Summary: Dark ice dynamics of the south-west Greenland Ice Sheet
We recently published a paper in The Cryosphere which examines the dynamics of dark ice in south-west Greenland.
Some of the largest declines in the albedo of the ice sheet have occurred along the south-western margin of the ice sheet, where we now see ‘dark’ ice appear in some years. Previous studies have revealed that a variety of light-absorbing impurities can be present on the surface, ranging from dust and black carbon, to biological materials such as cryoconite and ice algae. The darker (i.e. the lower the albedo) the ice sheet surface is, the faster it will melt for a given temperature above 0oC.
Satellite observations show that the extent of dark ice has varied significantly between recent successive melt seasons. However, we have not been able to understand what has been causing such large changes in the extent of dark ice between years. At present we therefore have no idea whether we will see more dark ice in the future, which means we cannot accurately estimate how much melting the ice sheet will undergo during this century. In turn, this makes upcoming sea level contributions from the ice sheet uncertain.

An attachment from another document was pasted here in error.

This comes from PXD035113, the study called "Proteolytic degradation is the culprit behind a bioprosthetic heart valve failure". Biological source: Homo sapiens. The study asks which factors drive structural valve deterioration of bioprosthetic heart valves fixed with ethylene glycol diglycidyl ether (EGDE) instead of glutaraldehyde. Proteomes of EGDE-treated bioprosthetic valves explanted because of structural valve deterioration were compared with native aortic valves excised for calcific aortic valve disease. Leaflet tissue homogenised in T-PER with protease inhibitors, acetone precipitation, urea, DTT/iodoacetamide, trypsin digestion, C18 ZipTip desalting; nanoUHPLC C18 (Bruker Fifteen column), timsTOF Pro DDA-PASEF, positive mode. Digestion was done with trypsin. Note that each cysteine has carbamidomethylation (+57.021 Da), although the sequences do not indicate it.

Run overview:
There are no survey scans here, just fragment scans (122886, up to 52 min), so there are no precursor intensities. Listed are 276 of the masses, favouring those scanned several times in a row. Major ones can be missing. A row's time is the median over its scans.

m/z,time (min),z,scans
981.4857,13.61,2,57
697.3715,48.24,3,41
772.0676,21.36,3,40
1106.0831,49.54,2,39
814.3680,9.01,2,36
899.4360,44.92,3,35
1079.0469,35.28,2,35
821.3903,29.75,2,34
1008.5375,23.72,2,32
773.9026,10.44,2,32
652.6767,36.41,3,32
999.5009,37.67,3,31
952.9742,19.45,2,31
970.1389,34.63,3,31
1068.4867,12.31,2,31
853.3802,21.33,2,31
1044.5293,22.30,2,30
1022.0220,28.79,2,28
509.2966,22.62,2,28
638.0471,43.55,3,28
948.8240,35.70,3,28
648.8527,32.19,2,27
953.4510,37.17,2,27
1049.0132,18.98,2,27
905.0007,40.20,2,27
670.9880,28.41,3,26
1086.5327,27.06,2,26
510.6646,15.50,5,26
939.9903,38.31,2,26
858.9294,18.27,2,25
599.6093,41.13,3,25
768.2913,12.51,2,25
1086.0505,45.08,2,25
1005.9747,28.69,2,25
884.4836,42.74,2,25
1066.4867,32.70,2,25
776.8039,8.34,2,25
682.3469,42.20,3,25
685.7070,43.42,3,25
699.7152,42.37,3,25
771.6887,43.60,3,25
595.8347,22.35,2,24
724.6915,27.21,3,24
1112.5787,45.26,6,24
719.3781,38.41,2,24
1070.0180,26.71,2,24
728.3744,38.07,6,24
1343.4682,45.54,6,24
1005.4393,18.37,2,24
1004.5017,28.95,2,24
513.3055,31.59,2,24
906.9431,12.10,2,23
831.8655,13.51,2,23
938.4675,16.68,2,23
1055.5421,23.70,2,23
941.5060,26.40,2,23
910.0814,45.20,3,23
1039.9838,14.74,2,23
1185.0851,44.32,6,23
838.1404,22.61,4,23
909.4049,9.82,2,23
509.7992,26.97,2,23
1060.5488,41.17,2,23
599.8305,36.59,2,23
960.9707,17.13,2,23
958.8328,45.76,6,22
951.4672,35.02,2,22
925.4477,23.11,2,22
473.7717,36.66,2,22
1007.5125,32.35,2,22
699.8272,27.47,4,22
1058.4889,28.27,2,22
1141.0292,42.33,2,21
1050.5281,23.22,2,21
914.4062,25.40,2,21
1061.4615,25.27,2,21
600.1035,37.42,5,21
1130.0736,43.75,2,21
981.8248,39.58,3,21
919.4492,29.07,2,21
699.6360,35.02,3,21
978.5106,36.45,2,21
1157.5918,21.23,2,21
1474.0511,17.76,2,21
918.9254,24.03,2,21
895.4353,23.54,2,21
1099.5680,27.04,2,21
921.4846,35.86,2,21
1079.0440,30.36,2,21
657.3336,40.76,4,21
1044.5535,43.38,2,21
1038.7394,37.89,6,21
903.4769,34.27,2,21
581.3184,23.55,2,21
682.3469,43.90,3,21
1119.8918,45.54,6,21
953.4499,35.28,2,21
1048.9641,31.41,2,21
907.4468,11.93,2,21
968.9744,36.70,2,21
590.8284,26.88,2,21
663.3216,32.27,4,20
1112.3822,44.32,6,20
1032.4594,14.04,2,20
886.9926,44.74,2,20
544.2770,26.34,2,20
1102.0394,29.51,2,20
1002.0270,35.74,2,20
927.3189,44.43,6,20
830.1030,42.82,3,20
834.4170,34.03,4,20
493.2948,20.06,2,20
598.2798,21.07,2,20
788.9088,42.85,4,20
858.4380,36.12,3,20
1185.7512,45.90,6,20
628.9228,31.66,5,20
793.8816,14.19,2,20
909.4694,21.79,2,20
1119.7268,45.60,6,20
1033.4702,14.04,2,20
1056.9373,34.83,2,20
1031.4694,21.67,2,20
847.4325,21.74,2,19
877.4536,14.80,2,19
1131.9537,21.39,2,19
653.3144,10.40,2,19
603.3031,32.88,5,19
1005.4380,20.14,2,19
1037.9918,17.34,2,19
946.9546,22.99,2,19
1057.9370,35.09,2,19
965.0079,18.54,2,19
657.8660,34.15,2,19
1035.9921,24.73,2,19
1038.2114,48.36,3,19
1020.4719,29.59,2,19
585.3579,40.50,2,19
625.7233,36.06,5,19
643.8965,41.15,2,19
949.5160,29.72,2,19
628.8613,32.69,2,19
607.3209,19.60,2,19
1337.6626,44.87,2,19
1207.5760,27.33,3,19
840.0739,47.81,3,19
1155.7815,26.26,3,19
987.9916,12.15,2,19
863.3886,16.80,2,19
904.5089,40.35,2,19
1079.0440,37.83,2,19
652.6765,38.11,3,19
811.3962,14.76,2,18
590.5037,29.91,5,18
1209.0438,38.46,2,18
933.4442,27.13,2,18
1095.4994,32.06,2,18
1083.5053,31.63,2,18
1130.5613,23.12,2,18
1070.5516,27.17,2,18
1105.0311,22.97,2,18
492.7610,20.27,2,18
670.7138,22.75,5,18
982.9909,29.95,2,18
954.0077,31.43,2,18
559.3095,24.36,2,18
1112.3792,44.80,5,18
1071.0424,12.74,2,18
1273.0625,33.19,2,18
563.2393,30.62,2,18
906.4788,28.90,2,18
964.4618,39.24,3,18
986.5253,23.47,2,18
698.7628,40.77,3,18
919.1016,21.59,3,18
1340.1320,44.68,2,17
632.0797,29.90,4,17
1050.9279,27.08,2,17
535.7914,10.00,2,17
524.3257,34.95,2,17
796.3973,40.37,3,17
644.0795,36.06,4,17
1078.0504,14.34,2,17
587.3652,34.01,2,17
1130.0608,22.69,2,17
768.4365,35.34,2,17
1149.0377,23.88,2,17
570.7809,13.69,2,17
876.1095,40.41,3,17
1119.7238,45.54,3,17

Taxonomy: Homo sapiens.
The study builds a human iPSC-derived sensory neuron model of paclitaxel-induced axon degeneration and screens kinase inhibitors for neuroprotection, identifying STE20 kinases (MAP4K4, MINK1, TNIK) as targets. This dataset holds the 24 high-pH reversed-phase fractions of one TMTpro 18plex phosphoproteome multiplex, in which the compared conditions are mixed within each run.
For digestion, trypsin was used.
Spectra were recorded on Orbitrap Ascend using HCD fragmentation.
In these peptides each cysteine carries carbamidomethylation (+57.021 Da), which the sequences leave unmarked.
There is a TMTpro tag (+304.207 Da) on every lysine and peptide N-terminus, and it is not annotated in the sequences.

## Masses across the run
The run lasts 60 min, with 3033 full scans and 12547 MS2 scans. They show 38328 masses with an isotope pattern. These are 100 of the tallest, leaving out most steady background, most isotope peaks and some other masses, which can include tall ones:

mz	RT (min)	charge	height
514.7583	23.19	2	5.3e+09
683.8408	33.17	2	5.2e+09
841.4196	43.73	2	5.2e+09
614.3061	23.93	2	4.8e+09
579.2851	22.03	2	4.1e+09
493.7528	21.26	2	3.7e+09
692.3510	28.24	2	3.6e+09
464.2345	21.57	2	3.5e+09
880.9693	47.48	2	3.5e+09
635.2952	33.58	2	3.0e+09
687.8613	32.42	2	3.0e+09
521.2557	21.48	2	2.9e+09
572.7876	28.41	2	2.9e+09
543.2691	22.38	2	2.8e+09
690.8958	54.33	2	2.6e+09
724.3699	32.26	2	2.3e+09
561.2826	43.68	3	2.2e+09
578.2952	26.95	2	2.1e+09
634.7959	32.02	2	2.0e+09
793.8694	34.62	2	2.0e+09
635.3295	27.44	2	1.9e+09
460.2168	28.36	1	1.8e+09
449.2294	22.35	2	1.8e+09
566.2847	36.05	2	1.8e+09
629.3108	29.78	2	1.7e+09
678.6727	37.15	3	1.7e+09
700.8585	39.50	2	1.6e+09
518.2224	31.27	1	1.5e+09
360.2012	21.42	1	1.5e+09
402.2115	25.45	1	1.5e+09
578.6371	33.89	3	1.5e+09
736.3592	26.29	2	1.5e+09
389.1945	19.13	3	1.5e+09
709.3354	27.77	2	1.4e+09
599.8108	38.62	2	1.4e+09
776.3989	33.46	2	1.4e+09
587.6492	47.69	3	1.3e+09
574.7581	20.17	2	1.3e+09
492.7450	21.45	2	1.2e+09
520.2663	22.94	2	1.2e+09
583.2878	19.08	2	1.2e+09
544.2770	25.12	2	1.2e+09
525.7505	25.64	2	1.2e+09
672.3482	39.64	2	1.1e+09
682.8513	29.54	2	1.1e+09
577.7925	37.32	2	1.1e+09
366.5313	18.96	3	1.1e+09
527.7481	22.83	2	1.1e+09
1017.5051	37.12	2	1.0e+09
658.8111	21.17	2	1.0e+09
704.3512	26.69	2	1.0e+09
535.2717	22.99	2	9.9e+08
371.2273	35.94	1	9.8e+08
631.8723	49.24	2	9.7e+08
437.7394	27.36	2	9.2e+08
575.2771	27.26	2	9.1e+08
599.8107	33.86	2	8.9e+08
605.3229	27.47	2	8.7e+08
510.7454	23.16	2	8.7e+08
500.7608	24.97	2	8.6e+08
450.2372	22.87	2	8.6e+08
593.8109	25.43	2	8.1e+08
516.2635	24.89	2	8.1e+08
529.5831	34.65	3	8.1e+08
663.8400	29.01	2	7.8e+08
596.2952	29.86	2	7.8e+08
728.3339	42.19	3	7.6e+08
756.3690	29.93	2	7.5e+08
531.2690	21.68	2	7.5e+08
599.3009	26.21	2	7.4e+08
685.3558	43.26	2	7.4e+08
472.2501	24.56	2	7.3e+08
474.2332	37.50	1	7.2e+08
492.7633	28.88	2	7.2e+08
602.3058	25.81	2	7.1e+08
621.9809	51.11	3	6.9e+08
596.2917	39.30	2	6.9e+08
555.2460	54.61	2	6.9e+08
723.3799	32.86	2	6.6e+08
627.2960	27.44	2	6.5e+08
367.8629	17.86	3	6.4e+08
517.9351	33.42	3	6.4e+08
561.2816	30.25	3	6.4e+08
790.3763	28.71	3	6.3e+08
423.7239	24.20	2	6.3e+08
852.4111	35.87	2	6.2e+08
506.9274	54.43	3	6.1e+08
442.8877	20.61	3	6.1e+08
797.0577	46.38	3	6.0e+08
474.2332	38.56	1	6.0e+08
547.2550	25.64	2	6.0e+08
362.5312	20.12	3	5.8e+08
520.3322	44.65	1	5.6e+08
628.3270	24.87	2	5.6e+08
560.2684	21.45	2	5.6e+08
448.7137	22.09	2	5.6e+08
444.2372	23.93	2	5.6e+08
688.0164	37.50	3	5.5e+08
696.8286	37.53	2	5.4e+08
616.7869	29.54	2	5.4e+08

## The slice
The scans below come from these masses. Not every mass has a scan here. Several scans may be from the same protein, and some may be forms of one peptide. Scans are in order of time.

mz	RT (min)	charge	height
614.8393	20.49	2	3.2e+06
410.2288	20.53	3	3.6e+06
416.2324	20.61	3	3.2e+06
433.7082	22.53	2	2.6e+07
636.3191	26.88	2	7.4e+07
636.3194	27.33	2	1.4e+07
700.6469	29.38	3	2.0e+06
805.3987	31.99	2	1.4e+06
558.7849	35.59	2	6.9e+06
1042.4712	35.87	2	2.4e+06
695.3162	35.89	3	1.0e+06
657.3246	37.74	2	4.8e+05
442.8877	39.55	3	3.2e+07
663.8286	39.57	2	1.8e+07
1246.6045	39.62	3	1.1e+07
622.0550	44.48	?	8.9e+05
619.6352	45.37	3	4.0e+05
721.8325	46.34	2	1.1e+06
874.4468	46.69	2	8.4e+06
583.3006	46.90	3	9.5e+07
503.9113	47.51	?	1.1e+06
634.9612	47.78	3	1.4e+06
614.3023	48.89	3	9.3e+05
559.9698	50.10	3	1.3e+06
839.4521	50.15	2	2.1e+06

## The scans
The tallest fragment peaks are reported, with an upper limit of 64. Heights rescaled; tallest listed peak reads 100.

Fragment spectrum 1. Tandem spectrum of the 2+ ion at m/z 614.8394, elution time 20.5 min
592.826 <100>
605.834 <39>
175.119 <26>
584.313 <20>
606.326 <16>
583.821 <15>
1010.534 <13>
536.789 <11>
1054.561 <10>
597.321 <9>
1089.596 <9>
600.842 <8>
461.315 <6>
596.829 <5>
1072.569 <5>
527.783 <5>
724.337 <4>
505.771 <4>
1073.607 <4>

Here we use satellite imagery (from the MODIS sensor) to examine dark ice in the south-west of the ice sheet each year from 2000 to 2016. Not only does dark ice extent vary significantly between years, but so too does its duration, how dark it is and the timing of its first appearance. Comparison of dark ice with changes in the weather and meteorology reveals a few links. These include the sensible heat flux during June, July and August, the number of days in the melt season which have continuous melting 24 hours a day, and the timing each summer of when the snow is melted back to reveal the bare ice underneath.
Using these findings, we suggest that whilst the location of dark ice is best explained by impurities which are melting out of the underlying ice, these particulates alone do not drive dark ice dynamics. Instead, they may enable the growth of ice algae which cause visible surface darkening, but only when there is liquid meltwater around and plenty of sunlight for photosynthesis. Further field studies are required to understand the growth of ice algae and the likely link between algae growth and impurities.
Andrew Tedstone View All
Research Associate on BLACK and BLOOM. I work on upscaling our field measurements to ice-sheet-wide scales using satellite data and regional climate models.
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